Germany overcomes Japan as world’s 3rd largest economy: Tokyo enters recession

Lorenzo Bagnato

15 February 2024 - 12:30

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Germany is now the third largest economy in the world, overcoming Japan which enters a technical recession.

Germany overcomes Japan as world's 3rd largest economy: Tokyo enters recession

Germany is now the world’s third-largest economy as Japan reports a much worse-than-expected GDP growth in 2023. In absolute terms, Germany’s GDP amounted to $4.4 trillion last year, compared to $4.3 trillion in Japan.

The Japanese economy was widely expected to grow by 1% in the third quarter of 2023. Instead, it contracted by 0.4% year-on-year.

In the previous quarter, Japan’s GDP contracted by an eye-popping 3.3%, placing it as one of the worst-performing major economies in 2023.

Because of Thursday’s reading, Japan is technically in a recession. A recession is defined by most central banks as two quarters in a row of economic contraction. However, this is only a general definition and a country’s recession is usually announced arbitrarily by a central bank.

For this reason, the Bank of Japan has not declared a recession yet. Fumio Kushida is one of the least popular prime ministers in recent Japanese history, and a declaration of recession would virtually end his political career.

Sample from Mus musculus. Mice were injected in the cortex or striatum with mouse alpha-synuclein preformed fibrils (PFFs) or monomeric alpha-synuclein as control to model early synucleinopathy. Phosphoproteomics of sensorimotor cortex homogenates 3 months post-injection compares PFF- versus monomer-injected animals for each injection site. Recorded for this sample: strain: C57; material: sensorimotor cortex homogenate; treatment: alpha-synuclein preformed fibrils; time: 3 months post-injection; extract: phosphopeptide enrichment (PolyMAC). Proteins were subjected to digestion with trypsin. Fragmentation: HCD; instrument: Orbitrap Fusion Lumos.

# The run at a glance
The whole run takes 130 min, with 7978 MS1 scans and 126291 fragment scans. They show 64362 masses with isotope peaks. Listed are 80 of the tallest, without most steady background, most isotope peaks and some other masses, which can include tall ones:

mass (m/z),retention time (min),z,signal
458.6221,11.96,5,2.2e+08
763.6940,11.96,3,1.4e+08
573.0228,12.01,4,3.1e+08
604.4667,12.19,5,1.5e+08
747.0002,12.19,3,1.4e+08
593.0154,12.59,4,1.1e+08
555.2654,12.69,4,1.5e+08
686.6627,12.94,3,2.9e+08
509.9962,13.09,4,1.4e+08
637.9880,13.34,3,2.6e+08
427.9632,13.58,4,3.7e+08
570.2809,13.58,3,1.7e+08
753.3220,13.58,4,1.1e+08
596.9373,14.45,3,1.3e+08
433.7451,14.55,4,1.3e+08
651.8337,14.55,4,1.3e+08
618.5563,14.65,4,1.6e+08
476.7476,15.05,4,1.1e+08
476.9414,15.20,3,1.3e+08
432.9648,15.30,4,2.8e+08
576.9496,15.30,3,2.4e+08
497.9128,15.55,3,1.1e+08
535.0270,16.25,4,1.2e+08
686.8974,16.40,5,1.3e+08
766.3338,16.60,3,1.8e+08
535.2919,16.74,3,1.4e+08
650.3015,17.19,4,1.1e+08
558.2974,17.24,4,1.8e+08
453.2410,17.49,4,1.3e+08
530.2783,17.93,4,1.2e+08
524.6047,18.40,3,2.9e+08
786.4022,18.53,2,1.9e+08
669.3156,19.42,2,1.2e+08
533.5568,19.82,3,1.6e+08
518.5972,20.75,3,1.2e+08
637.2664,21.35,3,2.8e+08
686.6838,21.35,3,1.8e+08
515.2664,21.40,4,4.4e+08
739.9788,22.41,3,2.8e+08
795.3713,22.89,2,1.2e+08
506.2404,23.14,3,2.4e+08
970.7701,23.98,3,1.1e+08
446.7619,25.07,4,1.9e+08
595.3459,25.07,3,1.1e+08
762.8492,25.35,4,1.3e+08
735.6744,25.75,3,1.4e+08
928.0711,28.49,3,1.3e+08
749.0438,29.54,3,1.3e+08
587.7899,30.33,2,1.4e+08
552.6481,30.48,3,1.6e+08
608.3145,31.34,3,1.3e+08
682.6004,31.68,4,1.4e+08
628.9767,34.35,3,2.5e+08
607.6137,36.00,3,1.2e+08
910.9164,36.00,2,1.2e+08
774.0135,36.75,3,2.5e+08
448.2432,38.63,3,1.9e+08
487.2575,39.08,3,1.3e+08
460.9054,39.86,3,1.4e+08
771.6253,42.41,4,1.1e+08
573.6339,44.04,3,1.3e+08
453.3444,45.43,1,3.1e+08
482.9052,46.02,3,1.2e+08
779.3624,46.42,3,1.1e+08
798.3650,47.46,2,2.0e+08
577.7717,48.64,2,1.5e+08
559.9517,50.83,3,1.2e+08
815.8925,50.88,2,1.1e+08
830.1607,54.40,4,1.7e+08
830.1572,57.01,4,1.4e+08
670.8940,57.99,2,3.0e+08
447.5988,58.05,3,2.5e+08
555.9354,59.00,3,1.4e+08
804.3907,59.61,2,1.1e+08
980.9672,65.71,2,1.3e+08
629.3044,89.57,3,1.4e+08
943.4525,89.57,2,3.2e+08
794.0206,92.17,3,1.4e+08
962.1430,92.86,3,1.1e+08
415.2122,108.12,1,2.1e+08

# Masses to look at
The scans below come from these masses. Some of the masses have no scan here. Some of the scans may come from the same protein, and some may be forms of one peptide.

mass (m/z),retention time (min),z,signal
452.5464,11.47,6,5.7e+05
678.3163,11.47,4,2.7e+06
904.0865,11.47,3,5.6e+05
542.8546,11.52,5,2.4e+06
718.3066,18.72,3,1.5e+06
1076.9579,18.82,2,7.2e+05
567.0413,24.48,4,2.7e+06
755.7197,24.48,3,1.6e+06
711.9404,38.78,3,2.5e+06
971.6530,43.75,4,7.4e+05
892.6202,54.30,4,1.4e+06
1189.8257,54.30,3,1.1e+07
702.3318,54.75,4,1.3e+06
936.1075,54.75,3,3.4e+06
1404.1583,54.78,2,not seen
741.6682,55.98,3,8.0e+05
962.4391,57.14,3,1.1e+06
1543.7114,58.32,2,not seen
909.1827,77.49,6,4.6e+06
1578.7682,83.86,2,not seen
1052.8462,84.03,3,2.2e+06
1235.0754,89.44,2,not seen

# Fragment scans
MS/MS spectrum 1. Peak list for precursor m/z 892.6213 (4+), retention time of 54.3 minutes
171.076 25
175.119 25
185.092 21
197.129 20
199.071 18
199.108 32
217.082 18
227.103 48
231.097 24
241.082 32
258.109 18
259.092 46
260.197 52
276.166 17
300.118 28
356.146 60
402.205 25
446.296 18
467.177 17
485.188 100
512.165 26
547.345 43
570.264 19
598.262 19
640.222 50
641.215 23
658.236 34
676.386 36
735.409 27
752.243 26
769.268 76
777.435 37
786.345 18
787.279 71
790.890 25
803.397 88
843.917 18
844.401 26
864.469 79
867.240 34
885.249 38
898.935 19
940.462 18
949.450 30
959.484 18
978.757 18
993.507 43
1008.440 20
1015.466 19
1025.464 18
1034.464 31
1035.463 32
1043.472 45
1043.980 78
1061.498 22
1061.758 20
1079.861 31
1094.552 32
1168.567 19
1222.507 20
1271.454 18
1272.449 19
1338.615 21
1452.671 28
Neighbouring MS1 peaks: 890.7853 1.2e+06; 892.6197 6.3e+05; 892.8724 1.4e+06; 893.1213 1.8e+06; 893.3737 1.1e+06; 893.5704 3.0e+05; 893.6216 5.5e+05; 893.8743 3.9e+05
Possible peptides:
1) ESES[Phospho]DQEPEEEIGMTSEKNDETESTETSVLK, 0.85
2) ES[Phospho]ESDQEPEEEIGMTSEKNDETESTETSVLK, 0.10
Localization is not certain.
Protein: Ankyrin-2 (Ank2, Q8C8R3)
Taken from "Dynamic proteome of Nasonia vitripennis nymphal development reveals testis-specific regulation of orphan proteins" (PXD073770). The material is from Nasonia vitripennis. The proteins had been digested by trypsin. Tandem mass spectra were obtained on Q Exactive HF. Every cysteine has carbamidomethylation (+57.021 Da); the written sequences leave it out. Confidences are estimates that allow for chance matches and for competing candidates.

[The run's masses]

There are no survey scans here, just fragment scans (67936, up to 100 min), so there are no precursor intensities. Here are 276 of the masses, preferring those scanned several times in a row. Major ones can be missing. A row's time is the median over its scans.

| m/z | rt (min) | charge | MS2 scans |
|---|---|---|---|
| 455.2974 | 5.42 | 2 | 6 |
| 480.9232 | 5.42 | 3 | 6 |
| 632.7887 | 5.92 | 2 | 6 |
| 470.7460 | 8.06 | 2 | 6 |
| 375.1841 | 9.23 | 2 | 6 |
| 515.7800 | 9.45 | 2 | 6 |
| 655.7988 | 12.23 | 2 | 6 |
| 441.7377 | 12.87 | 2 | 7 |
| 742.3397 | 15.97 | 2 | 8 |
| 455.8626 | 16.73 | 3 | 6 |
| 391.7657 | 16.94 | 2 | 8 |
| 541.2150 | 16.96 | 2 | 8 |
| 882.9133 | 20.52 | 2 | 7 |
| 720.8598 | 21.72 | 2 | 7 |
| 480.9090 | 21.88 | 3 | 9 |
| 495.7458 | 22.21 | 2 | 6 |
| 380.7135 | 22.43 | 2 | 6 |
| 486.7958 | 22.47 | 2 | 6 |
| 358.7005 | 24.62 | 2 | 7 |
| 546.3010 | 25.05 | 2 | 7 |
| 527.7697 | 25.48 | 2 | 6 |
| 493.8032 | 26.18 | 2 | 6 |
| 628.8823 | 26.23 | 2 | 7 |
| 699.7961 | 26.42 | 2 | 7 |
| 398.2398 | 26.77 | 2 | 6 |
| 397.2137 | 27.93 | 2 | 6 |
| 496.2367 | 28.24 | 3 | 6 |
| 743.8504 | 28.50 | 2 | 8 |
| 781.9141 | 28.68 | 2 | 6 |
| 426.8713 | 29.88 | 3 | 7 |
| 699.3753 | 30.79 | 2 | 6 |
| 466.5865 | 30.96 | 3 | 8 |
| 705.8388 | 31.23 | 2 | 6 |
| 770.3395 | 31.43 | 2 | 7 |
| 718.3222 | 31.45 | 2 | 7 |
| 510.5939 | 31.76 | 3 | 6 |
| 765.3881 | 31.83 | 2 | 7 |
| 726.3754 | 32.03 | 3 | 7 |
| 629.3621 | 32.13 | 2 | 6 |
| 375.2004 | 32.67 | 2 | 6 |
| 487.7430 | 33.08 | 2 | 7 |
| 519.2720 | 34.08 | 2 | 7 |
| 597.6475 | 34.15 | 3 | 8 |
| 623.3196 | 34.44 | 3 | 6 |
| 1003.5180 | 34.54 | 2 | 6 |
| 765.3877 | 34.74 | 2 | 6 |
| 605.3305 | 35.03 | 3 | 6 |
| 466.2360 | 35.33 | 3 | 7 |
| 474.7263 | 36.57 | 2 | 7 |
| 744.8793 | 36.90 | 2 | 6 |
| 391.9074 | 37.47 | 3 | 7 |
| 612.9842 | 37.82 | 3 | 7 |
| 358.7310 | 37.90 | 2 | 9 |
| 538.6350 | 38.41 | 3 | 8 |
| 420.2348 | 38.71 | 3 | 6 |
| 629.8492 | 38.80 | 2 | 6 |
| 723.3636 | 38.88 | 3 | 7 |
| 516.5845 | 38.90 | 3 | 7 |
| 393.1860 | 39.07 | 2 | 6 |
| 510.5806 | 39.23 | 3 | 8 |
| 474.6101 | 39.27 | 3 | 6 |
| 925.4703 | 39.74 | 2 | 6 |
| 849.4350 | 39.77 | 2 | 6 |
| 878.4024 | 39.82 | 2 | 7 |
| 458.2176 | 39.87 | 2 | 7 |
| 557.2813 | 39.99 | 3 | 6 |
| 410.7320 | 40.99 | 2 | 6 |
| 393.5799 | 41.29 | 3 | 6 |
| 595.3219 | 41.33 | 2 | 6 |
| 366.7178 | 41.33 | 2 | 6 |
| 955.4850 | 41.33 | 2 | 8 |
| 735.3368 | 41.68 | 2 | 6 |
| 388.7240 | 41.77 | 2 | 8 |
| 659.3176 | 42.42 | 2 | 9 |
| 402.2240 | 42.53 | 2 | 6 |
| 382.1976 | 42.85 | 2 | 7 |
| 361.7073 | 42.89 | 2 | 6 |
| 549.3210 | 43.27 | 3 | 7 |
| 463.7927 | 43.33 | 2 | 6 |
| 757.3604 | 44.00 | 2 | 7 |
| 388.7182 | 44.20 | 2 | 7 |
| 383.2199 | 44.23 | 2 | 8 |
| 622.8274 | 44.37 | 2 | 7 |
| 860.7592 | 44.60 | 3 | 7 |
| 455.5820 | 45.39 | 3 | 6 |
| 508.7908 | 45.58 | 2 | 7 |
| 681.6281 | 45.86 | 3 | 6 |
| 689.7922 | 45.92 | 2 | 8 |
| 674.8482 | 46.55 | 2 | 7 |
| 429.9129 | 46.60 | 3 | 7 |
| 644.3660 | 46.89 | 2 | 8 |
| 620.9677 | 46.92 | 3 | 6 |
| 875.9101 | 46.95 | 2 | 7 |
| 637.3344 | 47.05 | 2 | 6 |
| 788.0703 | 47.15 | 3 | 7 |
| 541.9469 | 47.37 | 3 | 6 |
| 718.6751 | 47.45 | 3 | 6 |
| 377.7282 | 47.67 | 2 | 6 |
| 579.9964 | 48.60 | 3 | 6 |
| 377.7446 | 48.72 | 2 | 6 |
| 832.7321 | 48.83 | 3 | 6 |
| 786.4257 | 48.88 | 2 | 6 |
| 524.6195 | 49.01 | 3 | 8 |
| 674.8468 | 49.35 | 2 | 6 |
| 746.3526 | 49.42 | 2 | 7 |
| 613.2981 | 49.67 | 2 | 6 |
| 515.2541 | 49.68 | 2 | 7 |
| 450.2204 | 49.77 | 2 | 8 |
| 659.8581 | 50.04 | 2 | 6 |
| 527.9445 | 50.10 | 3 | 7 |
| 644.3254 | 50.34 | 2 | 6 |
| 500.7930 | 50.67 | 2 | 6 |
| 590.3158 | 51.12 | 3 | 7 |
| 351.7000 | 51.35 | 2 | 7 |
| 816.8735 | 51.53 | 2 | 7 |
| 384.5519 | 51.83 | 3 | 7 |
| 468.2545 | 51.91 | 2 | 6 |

On the other side of the world, the United Kingdom also fell into a recession on Thursday morning. The UK’s economy contracted by 0.4% in the last quarter of 2023 after falling by 0.1% the three months prior.

Decade-long stagnation

With Germany overcoming Japan in GDP terms, this makes it the second time in 10 years Japan lost a position in the ranking. Until 2013, Japan was the second-largest economy in the world behind the United States. It then lost its position to China, whose economy is now almost 4 times larger than Japan’s.

The new ranking now sees the US in the top position with $23.3 trillion, China in second place with $17.7 trillion, Germany with $4.4 trillion, and Japan with $4.3 trillion.

After the Second World War, Japan was the fastest-growing economy in the world. Many believed it would overcome the United States, but suddenly lost competitiveness and began to stagnate in the 1990s.

Since then, Japan’s GDP essentially remained unchanged. It grew slightly after the 2008 crisis, only to come back down as China gained 2nd place.

This decade-long stagnation is the reason why the BoJ keeps interest rates negative. Even though the country’s inflation is rising, bringing interest rates up would further worsen Japan’s economic outlook.

The declining birth rate, an aging population, and China’s competition are often cited as reasons for Japan’s loss of competitiveness. The former Asian giant is expected to further decline economically in the following years.


# Japan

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